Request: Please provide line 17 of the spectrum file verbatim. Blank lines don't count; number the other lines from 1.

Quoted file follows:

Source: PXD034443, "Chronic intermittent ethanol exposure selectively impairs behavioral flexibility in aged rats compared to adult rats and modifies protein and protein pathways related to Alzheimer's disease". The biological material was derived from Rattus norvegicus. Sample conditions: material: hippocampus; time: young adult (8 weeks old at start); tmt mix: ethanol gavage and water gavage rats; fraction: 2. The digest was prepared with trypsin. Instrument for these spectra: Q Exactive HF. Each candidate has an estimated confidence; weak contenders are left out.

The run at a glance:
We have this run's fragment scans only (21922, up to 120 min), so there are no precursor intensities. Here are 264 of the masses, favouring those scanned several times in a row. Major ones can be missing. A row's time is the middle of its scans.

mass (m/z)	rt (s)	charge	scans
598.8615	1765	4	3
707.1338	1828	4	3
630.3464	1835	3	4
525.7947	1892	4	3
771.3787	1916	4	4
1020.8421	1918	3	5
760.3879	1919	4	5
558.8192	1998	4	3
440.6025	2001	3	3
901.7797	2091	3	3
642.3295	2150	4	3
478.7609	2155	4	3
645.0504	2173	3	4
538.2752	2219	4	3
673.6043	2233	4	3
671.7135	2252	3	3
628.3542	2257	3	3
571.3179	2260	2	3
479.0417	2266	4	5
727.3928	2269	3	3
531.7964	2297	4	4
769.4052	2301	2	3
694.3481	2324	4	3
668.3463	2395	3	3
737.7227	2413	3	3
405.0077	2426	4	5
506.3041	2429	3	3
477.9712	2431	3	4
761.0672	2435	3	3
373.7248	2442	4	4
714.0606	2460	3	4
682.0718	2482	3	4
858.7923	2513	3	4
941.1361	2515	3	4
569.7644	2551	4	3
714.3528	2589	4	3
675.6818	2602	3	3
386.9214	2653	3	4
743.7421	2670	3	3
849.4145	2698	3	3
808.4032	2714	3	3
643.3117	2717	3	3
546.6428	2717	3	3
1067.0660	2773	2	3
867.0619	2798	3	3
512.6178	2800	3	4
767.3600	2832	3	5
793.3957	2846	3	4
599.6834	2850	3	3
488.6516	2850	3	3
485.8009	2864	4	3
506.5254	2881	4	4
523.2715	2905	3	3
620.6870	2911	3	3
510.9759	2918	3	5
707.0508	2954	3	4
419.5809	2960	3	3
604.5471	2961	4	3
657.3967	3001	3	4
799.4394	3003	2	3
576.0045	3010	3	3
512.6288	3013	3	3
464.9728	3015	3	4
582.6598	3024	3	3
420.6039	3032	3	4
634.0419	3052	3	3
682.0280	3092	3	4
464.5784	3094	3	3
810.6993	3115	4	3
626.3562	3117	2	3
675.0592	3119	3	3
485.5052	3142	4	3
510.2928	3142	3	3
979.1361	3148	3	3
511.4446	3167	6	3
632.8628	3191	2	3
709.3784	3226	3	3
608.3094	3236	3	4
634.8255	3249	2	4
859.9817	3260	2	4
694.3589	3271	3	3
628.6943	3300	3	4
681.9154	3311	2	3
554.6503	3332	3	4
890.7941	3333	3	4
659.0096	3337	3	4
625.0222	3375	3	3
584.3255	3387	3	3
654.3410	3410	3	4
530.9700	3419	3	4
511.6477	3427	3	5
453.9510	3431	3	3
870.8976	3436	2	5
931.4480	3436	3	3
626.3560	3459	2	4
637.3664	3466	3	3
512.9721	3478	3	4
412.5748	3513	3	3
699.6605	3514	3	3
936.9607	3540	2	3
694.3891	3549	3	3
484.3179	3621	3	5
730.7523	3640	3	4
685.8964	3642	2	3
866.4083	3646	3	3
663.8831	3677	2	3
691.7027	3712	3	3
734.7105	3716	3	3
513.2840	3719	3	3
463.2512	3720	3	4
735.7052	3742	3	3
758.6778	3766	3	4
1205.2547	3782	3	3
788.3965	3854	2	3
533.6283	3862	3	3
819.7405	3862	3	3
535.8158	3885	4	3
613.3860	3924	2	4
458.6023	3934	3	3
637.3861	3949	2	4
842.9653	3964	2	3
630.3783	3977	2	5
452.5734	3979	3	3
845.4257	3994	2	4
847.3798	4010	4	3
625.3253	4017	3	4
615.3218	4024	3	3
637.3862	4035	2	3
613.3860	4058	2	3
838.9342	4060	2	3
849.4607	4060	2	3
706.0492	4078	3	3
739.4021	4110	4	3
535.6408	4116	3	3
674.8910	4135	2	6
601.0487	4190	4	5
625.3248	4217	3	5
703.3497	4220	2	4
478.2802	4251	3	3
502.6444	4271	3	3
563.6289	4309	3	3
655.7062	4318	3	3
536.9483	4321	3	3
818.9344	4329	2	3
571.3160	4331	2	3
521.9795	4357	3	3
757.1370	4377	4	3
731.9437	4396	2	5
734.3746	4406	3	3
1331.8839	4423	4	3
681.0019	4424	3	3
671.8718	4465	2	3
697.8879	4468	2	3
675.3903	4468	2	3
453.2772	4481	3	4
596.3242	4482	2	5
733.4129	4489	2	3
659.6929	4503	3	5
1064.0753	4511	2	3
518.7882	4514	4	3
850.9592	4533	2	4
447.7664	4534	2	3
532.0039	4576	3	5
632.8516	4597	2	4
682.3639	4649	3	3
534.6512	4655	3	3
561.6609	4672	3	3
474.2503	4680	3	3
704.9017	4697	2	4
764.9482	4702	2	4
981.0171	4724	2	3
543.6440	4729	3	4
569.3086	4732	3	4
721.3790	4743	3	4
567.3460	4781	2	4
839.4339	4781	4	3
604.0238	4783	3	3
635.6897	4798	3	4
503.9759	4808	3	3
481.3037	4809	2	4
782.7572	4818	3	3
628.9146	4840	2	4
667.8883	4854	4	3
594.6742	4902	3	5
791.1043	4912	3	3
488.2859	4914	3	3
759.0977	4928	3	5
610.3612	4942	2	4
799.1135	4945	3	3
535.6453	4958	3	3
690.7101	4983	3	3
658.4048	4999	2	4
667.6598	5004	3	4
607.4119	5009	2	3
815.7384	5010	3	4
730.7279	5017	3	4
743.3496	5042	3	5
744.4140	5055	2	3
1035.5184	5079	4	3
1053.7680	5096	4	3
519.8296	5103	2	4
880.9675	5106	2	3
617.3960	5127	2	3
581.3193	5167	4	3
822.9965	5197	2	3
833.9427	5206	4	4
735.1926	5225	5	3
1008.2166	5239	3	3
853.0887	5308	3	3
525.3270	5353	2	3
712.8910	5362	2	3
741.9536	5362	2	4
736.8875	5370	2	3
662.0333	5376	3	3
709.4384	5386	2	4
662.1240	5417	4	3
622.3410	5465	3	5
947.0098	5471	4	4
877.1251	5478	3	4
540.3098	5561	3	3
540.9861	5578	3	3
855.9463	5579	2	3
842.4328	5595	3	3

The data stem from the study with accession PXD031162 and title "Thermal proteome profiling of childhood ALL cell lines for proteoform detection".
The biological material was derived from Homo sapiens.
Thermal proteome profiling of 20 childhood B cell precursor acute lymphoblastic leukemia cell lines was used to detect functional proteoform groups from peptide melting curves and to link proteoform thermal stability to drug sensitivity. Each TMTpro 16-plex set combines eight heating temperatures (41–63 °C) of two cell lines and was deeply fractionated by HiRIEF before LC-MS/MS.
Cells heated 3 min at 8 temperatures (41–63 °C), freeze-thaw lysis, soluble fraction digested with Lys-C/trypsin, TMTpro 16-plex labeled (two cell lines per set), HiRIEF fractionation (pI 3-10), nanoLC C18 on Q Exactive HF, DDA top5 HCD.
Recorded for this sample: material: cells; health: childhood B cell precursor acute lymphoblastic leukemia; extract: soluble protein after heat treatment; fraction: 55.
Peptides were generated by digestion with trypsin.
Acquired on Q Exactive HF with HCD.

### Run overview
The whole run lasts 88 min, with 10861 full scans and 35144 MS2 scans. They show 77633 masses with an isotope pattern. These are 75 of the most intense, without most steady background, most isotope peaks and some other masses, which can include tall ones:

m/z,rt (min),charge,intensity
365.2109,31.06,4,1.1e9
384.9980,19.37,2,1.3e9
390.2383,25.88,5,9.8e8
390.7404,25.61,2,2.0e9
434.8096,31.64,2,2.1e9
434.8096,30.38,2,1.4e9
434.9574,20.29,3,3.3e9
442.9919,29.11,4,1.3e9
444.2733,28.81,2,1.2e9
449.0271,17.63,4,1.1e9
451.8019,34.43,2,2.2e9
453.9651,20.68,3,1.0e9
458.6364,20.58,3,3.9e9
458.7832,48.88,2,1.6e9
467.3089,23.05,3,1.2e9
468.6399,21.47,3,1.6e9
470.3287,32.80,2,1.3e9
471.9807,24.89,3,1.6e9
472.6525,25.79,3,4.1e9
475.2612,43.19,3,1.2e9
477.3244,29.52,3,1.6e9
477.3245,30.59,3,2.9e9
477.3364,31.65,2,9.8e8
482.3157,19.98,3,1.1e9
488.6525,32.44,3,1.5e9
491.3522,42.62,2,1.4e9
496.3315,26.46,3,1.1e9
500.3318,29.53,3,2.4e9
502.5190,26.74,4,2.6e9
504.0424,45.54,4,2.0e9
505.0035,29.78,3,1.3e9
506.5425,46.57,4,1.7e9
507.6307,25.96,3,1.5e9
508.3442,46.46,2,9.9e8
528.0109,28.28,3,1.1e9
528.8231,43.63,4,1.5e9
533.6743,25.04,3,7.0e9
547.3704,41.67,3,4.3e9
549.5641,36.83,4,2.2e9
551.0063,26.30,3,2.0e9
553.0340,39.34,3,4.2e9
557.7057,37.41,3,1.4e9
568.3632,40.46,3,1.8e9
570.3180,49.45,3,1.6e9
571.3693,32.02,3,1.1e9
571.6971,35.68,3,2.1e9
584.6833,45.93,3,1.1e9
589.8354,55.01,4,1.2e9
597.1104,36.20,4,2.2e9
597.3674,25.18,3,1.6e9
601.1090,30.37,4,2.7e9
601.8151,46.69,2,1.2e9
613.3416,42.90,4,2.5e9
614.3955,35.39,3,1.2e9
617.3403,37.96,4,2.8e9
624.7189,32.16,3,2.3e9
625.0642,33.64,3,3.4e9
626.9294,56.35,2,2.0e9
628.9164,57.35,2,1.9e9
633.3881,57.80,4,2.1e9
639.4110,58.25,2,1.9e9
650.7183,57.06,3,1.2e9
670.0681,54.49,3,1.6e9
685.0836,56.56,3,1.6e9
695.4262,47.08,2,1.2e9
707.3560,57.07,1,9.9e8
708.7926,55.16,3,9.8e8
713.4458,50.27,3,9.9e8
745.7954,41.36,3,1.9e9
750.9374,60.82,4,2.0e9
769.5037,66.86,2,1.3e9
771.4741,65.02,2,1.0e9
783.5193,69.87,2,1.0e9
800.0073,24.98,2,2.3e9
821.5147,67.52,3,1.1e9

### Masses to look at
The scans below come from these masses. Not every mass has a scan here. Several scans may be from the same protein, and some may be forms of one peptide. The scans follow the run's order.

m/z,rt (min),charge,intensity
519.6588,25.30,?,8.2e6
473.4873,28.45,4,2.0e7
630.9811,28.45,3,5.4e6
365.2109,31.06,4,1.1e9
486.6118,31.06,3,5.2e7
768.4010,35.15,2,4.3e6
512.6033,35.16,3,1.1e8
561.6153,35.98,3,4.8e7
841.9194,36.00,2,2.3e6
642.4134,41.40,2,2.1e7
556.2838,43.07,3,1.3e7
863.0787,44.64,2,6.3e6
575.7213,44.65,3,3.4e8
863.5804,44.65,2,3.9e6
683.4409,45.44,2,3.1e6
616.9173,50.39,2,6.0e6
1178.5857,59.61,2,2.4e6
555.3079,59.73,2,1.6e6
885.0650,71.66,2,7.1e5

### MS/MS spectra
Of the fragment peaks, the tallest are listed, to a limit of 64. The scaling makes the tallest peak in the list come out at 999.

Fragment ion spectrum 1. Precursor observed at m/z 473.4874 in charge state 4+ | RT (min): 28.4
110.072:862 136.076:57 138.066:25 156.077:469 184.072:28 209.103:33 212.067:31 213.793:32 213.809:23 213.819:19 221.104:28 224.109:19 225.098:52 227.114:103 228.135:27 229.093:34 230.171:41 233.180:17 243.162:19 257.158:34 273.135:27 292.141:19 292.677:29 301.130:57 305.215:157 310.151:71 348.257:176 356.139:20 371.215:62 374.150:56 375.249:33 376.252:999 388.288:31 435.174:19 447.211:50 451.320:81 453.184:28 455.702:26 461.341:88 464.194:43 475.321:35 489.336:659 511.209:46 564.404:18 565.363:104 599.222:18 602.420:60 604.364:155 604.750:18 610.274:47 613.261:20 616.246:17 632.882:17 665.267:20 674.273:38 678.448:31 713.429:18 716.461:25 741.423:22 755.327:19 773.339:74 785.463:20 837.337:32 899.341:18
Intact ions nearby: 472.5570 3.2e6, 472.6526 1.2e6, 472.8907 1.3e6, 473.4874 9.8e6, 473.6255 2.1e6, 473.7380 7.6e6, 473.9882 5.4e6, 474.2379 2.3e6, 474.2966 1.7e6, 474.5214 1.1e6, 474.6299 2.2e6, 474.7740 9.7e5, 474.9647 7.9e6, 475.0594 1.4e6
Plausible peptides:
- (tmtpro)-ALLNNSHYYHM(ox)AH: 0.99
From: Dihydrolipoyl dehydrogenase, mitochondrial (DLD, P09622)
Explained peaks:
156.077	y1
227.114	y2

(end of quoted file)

645.0504	2173	3	4